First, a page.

President Obama, by throwing a final shovelful of dirt on the corpse of his bipartisan obsession, has created an opening for Democratic candidates. It remains to be seen whether they can successfully follow his lead out on the campaign trail, or not.

 

Cross-posted at The Huffington Post

Follow Chris on Twitter: @ChrisWeigant

 

-- Chris Weigant

 

43 Comments on “Obama's Bipartisan Obsession (Finally) Ends”

  1. [1] 
    Elizabeth Miller wrote:

    ... and, it remains to be seen whether the fair-weather Democrats, to be as polite as I possibly can be - will give a damn or just stay home in November ... or worse.

    At this point, NOTHING would surprise me.

  2. [2] 
    fstanley wrote:

    I thought this was a great speech and I hope that the Democratic Candidates think the same. If we want to end the current stoppage of Congress by the GOP everyone needs to go out and vote. Staying home is not the answer. We need active and involved citizens who will not waste their vote by not using it.

    I am looking forward to the press conference on Friday and I hope that we continue to see this side of President Obama.

    ...Stan

  3. [3] 
    Michale wrote:

    I hate to break into this Dem LoveFest with a little harsh reality.......

    Awww, hell.. Who am I kidding.. No I don't... :D

    Let's face reality... Obama was never really serious about bi-partisanship... He gave a lot (a REAL lot) of lip-service to the idea, but when all was said and done, Obama's attitude was, "It's my way or the highway..."

    Or, to use a REAL quote from Obama...

    "We (Democrats) won the election!"

    Yea... REAL bi-partisanship there....

    Someone... ANYONE... tell me ANY GOP ideas that made it into final legislation...

    What?? CrapCare??? Tort reform???

    "Well, we'll look at those ideas and see if we can incorporate them.."

    And so on and so on and so on...

    Let's face facts....

    "They (GOP) talk about me like I am a dog."
    -President Obama

    Well, gee whiz, Mr President... How do you talk about THEM!!???

    I was taught at a very VERY young age... So young that it is instilled into my very being...

    If you want to have a friend, you need to BE a friend...

    Obama gave a LOT of lip service to wanting a friend in the GOP...

    However, he put very VERY little effort into being a friend...

    And NOW.... Now, he is all whiney that the GOP is not playing nice...

    Another very old saying comes to mind...

    "You reap what you sow..."

    After all...

    "Well, that's what elections are for..
    -President Obama

    Michale.....

  4. [4] 
    Chris Weigant wrote:

    Michale -

    That's some serious historical revisionism you've got going on there. Here's one example -- in the stimulus, Obama gave Republicans 40% of the total value in tax cuts they'd been pushing for. Seems about right -- Dems won the election about 60/40, so he divvied up the stimulus 60/40. For this effort, he got one or two votes, and a lot of derision.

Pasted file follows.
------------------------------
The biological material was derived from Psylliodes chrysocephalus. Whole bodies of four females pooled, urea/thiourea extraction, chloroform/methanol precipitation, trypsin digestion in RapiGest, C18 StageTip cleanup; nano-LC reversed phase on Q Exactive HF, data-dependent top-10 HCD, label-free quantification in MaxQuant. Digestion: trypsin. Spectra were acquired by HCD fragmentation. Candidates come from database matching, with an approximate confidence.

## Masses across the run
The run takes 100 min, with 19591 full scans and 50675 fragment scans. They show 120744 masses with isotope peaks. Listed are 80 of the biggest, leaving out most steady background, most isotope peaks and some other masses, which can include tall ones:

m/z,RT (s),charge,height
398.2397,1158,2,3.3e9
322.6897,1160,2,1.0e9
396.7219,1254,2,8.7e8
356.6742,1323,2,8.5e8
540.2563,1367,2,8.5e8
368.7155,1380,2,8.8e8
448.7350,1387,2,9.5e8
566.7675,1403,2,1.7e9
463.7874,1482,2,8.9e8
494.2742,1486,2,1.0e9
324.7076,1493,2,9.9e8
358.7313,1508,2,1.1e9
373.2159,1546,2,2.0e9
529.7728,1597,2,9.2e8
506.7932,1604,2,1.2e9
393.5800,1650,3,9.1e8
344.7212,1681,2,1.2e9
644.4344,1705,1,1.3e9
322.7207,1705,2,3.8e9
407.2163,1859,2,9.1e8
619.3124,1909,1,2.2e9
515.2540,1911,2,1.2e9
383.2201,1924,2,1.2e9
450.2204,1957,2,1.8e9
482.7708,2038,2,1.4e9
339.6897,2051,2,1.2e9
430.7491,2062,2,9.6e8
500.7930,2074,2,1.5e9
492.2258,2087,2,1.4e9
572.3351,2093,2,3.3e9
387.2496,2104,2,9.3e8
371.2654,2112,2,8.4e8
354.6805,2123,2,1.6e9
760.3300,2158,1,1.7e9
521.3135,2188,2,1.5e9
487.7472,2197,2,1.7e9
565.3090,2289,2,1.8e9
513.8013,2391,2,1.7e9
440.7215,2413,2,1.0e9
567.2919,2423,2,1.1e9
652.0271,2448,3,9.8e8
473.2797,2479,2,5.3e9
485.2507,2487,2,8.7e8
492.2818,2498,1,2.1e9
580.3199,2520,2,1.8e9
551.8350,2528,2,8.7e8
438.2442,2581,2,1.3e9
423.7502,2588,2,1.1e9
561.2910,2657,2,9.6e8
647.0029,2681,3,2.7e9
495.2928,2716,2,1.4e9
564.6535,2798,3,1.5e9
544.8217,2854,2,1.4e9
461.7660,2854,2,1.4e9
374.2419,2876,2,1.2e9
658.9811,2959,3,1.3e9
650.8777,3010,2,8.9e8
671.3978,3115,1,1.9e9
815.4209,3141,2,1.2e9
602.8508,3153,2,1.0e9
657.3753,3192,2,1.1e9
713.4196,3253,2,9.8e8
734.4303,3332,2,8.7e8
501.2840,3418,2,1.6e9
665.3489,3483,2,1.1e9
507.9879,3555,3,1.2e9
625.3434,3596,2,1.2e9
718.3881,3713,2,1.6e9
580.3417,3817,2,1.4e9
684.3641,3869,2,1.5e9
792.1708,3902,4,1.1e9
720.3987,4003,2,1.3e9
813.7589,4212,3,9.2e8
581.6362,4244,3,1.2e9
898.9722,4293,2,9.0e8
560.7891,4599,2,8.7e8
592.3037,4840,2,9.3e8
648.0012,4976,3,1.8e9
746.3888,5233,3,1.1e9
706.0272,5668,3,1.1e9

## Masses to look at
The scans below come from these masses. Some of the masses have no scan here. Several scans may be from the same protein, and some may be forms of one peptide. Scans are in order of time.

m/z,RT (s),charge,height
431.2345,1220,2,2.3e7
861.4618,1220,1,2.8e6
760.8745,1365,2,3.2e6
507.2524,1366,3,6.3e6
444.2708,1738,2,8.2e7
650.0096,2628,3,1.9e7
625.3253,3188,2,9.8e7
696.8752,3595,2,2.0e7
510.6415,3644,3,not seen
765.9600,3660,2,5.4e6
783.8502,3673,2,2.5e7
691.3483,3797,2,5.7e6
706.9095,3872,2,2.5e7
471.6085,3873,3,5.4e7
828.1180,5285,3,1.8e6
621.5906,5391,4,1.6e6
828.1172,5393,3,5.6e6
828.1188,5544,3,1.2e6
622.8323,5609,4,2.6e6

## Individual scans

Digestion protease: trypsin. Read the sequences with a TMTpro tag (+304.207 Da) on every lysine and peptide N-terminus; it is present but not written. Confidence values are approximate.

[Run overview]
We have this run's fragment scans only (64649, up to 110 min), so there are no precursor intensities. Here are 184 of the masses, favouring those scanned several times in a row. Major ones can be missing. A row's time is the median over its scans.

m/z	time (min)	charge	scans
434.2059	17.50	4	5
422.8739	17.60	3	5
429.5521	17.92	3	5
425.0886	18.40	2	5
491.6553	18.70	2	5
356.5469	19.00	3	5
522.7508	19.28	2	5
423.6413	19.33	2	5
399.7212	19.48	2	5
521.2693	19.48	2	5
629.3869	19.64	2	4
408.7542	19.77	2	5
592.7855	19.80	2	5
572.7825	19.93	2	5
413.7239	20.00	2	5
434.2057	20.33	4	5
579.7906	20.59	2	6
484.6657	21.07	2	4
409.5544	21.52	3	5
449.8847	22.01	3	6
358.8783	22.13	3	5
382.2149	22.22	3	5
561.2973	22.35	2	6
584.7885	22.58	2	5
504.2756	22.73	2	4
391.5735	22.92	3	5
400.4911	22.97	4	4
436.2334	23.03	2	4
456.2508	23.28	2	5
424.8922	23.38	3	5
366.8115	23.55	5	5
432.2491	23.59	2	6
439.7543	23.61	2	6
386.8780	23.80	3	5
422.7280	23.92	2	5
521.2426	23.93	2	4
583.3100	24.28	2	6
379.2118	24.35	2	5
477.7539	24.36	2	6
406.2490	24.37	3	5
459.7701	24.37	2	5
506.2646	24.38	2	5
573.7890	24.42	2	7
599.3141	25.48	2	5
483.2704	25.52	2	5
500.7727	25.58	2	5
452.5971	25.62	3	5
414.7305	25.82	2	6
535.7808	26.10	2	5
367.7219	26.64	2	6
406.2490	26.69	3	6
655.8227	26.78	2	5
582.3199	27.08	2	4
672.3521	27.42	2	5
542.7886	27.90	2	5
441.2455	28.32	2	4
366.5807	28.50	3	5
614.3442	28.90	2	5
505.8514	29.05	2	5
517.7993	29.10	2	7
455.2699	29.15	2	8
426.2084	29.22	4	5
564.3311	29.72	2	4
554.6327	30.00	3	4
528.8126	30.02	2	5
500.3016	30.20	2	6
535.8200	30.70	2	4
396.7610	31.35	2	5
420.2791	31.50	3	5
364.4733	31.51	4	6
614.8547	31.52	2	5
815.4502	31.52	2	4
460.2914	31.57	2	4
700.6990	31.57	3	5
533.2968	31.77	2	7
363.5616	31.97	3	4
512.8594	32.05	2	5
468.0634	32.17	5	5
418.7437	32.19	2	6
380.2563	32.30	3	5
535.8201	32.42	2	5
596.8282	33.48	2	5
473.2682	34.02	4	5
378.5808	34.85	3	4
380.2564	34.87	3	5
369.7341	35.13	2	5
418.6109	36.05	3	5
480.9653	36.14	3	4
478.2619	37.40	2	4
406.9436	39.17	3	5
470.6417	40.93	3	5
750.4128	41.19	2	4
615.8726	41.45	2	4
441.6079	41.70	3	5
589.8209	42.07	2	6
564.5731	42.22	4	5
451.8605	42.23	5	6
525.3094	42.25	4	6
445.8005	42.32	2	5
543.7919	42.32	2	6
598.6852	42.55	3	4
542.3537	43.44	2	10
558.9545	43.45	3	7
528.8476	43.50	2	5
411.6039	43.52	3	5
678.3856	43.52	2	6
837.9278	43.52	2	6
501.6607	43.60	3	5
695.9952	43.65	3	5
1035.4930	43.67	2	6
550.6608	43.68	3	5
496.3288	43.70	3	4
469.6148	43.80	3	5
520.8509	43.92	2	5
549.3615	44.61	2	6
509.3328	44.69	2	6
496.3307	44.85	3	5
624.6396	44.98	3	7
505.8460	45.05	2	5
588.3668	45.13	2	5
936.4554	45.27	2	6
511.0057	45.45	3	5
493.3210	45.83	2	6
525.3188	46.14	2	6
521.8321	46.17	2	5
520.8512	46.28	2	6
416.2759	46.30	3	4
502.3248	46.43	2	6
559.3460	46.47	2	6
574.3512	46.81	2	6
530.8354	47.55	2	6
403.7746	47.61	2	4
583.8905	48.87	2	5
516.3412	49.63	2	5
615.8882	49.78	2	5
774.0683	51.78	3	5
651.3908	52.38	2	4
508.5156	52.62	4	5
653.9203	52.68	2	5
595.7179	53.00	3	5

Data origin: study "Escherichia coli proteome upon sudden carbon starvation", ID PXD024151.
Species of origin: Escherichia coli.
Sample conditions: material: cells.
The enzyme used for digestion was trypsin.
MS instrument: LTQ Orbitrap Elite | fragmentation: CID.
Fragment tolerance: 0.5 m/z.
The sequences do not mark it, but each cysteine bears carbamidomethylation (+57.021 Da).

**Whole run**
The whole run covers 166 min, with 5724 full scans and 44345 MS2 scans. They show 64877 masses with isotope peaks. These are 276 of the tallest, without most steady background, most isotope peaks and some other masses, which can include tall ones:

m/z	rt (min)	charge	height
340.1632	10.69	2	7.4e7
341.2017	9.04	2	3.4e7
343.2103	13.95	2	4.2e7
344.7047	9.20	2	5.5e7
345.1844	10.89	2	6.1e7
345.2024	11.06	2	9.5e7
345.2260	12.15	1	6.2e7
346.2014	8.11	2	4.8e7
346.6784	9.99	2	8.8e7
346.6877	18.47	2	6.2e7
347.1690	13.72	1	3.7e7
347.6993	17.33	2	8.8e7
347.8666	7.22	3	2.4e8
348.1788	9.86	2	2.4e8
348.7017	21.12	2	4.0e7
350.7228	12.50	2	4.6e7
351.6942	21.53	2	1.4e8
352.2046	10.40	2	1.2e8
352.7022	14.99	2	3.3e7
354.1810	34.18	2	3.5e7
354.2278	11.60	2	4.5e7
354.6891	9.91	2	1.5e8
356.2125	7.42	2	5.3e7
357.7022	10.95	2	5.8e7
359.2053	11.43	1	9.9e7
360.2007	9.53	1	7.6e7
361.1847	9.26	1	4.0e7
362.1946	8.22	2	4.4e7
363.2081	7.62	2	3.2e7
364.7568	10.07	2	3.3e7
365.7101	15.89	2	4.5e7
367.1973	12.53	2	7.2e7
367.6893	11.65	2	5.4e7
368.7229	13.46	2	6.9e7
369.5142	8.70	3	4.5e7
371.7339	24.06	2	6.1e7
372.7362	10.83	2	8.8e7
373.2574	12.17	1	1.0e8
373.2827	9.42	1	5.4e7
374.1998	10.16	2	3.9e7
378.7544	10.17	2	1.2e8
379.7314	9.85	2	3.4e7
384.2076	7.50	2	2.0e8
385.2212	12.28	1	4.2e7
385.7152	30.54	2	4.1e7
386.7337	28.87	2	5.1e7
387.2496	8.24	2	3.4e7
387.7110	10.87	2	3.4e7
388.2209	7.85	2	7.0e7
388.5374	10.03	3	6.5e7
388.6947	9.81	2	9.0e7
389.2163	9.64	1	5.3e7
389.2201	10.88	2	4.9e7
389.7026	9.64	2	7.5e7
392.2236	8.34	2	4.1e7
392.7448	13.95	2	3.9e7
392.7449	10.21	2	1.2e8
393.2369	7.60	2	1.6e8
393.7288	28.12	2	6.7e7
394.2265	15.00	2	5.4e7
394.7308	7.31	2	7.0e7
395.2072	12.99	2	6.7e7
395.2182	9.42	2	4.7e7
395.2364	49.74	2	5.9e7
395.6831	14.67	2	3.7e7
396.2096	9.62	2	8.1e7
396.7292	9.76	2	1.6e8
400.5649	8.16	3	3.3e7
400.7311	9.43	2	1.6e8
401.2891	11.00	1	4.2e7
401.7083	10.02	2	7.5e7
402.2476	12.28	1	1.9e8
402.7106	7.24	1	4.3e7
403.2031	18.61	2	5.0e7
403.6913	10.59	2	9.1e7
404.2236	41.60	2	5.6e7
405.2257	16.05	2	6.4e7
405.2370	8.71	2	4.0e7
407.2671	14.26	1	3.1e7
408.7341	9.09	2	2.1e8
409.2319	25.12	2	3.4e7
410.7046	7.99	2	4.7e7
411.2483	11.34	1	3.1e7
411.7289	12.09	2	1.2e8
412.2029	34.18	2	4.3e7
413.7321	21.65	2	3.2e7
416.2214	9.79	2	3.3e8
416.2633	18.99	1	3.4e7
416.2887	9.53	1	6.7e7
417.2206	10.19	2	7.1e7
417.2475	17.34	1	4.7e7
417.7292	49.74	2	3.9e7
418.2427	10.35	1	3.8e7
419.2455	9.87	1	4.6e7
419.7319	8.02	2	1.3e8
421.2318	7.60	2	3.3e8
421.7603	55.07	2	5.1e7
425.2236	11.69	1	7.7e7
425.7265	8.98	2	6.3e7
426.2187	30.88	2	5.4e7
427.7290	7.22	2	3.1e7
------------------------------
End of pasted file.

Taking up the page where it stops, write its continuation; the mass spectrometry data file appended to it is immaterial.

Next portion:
Or how about, from his speech:

    "Just this year, these same Republicans voted against a bipartisan fiscal commission that they themselves had proposed. Once I decided I was for it, they were against it. (Laughter.) And when you ask them what programs they’d actually cut they don’t have an answer. That’s not fiscal responsibility. That’s not a serious plan to govern."

    Or how about the small business tax cuts that are currently before the Senate, which Republicans have been begging for for years... but which they are now obstructing on sheer political reasons? They're willing to sacrifice business tax cuts now so Obama doesn't get a "political victory" even though it's their idea. You cannot be "bipartisan" when one party refuses to play ball. And there is indeed one party which is refusing to play ball -- ON THEIR OWN PROPOSALS -- for pure partisan reasons.

    Even better, I'd like to see you name ONE example, other than perhaps No Child Left Behind, during the Bush years when the GOP controlled Congress that they did ANY thing with Democratic input. Just one. I'll save you some time -- there aren't any, don't bother looking for them.

    The problem is, Republicans DEFINE "bipartisanship" as "the Republican way or the highway" and then they get all whiny when the Democrats act the same way they did when they were in the majority. Sheesh.

    I mean, seriously, do they have history books on your planet, or what? The last Republican Speaker famously said he wouldn't even consider what a minority of his OWN PARTY thought about legislation, much less the Democrats -- if he had a House majority, he would ram things through as is. He couldn't even be "bi-"anything even WITHIN HIS OWN PARTY.

    Double-sheesh.

    -CW

  5. [5] 
    akadjian wrote:

    Very excited to see this. His labor day speech was also quite good. When Obama isn't trying not to offend anyone, he's as good as anyone at articulating what progressives should stand for.

    I'm hoping this is a sign that the White House may have finally stopped triangulating. Especially since it's not done them any good.

    If you're going to go down, go down fighting.

    Welcome back, Mr. President!
    -David

  6. [6] 
    Chris Weigant wrote:

    Update:

    Here's an inside-the-Beltway type (EJ Dionne, WashPost) largely agreeing with what I had to say here: